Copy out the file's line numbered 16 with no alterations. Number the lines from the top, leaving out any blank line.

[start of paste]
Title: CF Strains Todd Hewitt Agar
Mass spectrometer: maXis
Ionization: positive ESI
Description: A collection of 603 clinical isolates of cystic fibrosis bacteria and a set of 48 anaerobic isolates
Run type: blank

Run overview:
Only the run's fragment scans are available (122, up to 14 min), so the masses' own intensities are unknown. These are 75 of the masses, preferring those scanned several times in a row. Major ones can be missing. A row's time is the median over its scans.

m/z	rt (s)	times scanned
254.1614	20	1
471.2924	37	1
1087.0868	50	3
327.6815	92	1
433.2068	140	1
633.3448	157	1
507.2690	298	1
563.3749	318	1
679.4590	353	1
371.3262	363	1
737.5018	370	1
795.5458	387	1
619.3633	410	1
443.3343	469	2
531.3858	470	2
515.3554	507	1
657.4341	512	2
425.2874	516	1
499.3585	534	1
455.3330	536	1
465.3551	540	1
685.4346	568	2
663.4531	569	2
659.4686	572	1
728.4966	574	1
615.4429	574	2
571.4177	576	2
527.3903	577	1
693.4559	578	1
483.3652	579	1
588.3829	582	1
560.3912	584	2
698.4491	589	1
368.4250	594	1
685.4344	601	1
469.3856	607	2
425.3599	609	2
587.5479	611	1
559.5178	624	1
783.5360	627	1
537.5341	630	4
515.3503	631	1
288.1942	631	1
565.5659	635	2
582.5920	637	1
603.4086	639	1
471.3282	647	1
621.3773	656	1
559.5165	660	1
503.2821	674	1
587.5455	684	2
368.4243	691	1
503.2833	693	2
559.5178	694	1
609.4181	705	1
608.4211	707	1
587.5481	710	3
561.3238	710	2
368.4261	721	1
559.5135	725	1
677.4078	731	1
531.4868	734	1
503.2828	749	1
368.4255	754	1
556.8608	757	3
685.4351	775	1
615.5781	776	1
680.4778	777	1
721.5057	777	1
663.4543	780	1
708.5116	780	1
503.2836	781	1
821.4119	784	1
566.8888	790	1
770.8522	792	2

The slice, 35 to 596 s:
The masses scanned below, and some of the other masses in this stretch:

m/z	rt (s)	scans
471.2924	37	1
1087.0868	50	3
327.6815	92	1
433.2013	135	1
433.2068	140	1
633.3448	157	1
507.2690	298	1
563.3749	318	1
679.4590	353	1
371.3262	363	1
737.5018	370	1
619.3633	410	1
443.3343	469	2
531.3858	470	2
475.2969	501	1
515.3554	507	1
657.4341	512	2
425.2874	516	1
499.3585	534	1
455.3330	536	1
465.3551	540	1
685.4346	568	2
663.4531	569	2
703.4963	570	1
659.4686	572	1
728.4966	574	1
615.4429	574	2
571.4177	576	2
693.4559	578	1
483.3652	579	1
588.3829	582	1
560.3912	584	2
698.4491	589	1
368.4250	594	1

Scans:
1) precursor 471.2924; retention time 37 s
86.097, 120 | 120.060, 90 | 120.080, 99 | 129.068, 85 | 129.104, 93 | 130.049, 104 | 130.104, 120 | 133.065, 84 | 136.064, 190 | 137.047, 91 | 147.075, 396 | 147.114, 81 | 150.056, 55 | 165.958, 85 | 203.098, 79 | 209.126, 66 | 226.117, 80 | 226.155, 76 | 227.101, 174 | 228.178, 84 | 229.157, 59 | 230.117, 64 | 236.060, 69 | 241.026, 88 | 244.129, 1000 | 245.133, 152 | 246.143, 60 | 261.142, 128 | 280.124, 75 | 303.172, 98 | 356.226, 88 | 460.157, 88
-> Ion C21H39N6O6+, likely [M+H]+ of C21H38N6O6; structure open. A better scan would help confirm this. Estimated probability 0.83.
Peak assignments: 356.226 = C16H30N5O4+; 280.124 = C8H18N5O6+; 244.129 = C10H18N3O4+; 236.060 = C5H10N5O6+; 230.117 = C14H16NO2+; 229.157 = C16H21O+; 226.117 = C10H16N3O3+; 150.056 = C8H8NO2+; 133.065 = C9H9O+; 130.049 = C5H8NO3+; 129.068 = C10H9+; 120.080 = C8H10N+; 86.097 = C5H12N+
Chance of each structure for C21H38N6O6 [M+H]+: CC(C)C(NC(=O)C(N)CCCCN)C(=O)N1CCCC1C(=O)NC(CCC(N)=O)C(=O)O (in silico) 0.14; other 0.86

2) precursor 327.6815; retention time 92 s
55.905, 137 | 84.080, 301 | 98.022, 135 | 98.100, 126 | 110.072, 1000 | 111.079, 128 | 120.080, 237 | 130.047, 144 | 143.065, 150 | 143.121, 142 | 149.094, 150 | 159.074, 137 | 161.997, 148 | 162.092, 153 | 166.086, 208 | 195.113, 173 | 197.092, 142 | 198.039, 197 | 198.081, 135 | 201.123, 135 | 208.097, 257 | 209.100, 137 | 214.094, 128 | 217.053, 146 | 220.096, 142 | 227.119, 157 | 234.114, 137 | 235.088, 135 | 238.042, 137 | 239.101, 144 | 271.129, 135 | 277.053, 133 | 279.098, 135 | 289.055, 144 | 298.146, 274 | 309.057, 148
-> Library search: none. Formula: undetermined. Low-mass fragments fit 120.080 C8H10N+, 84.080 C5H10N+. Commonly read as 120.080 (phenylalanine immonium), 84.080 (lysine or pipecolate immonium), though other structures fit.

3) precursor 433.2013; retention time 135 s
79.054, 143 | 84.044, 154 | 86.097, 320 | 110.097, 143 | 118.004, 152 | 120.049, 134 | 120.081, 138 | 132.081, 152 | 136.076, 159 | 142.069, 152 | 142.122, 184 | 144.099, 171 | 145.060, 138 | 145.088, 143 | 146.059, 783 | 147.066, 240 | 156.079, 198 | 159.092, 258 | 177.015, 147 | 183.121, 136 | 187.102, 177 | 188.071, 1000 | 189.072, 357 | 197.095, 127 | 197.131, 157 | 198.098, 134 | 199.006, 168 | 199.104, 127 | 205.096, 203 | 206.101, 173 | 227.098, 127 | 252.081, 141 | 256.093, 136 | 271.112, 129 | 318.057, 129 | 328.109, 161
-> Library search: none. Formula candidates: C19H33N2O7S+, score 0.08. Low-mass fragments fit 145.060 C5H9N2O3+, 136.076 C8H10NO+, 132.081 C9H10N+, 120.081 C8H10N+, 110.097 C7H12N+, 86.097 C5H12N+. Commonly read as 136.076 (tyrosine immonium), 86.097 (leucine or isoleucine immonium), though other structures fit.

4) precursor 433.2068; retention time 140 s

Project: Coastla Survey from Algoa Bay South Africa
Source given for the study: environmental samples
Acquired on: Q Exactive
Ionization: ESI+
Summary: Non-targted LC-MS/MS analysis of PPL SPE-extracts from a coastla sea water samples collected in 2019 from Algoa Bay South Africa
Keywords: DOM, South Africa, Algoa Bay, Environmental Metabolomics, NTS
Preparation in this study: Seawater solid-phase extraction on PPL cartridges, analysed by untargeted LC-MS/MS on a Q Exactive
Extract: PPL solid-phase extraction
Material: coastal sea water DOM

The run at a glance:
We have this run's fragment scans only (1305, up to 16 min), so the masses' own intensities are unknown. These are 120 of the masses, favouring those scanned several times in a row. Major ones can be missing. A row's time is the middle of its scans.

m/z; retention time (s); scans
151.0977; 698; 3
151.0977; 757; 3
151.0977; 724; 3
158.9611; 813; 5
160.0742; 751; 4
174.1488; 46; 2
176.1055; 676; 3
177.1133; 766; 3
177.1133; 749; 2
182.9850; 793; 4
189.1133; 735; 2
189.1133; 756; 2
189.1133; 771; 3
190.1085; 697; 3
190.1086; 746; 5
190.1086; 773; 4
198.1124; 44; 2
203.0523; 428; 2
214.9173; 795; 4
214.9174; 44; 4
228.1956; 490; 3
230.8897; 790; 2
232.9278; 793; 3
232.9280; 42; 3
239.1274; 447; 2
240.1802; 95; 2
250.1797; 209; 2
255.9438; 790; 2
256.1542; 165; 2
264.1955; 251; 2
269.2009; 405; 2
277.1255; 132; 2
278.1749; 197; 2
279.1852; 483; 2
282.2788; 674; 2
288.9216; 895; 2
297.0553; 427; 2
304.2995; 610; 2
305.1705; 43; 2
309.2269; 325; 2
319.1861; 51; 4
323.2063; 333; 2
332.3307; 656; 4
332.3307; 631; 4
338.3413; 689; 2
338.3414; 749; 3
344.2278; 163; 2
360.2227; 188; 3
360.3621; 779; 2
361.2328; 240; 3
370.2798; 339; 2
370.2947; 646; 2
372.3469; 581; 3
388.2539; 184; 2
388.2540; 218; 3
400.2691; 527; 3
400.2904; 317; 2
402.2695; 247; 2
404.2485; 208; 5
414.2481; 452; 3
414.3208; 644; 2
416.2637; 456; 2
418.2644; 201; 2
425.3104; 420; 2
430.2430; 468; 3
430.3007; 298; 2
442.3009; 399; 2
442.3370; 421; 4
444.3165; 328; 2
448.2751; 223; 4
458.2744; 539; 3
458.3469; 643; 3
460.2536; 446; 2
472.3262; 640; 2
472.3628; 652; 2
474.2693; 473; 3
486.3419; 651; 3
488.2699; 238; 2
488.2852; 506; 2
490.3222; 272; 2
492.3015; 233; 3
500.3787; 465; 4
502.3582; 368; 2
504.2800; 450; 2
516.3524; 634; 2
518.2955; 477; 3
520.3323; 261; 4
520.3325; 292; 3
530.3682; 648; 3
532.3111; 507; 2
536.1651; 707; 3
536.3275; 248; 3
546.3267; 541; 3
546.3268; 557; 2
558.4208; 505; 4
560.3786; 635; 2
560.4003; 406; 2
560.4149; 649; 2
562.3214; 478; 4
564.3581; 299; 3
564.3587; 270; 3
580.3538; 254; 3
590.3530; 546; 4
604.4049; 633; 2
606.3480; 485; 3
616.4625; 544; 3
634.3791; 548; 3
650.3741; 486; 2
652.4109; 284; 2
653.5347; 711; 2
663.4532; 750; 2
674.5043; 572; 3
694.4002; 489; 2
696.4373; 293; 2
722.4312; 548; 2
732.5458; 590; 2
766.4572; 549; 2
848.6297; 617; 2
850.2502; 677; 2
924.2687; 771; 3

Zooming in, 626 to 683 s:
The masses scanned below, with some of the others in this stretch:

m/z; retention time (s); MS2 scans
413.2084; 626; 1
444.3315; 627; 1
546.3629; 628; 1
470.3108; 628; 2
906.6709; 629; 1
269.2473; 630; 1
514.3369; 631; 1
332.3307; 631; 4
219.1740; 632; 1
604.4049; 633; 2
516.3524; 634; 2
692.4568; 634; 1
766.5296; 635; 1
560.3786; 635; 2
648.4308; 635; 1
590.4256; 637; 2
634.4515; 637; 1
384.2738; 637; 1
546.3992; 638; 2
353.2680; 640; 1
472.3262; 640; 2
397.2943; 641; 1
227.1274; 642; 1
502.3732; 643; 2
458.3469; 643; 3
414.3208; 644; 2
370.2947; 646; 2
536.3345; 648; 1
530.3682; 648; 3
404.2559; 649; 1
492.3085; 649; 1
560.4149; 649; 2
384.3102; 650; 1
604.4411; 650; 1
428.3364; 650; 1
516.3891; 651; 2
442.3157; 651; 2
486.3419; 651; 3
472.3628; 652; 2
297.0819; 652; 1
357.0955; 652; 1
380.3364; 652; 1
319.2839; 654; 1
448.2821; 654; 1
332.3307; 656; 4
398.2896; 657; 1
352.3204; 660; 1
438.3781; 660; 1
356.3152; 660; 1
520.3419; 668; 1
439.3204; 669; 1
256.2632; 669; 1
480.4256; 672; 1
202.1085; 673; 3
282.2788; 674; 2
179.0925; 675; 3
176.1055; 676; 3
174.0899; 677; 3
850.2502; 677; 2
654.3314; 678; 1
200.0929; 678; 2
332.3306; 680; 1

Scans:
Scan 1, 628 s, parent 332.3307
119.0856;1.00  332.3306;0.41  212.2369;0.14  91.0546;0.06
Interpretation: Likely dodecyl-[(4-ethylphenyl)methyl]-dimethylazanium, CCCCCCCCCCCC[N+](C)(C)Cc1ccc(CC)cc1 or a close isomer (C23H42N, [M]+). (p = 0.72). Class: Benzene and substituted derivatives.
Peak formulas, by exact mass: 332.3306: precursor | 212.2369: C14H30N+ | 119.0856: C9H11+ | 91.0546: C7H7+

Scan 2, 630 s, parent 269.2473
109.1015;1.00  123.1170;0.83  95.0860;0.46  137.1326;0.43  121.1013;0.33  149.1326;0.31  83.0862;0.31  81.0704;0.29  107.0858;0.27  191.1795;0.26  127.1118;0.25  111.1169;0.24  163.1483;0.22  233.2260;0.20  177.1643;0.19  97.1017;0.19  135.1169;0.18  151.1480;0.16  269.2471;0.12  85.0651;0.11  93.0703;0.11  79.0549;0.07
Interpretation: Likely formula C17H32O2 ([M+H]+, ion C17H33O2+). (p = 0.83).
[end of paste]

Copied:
563.3749	318	1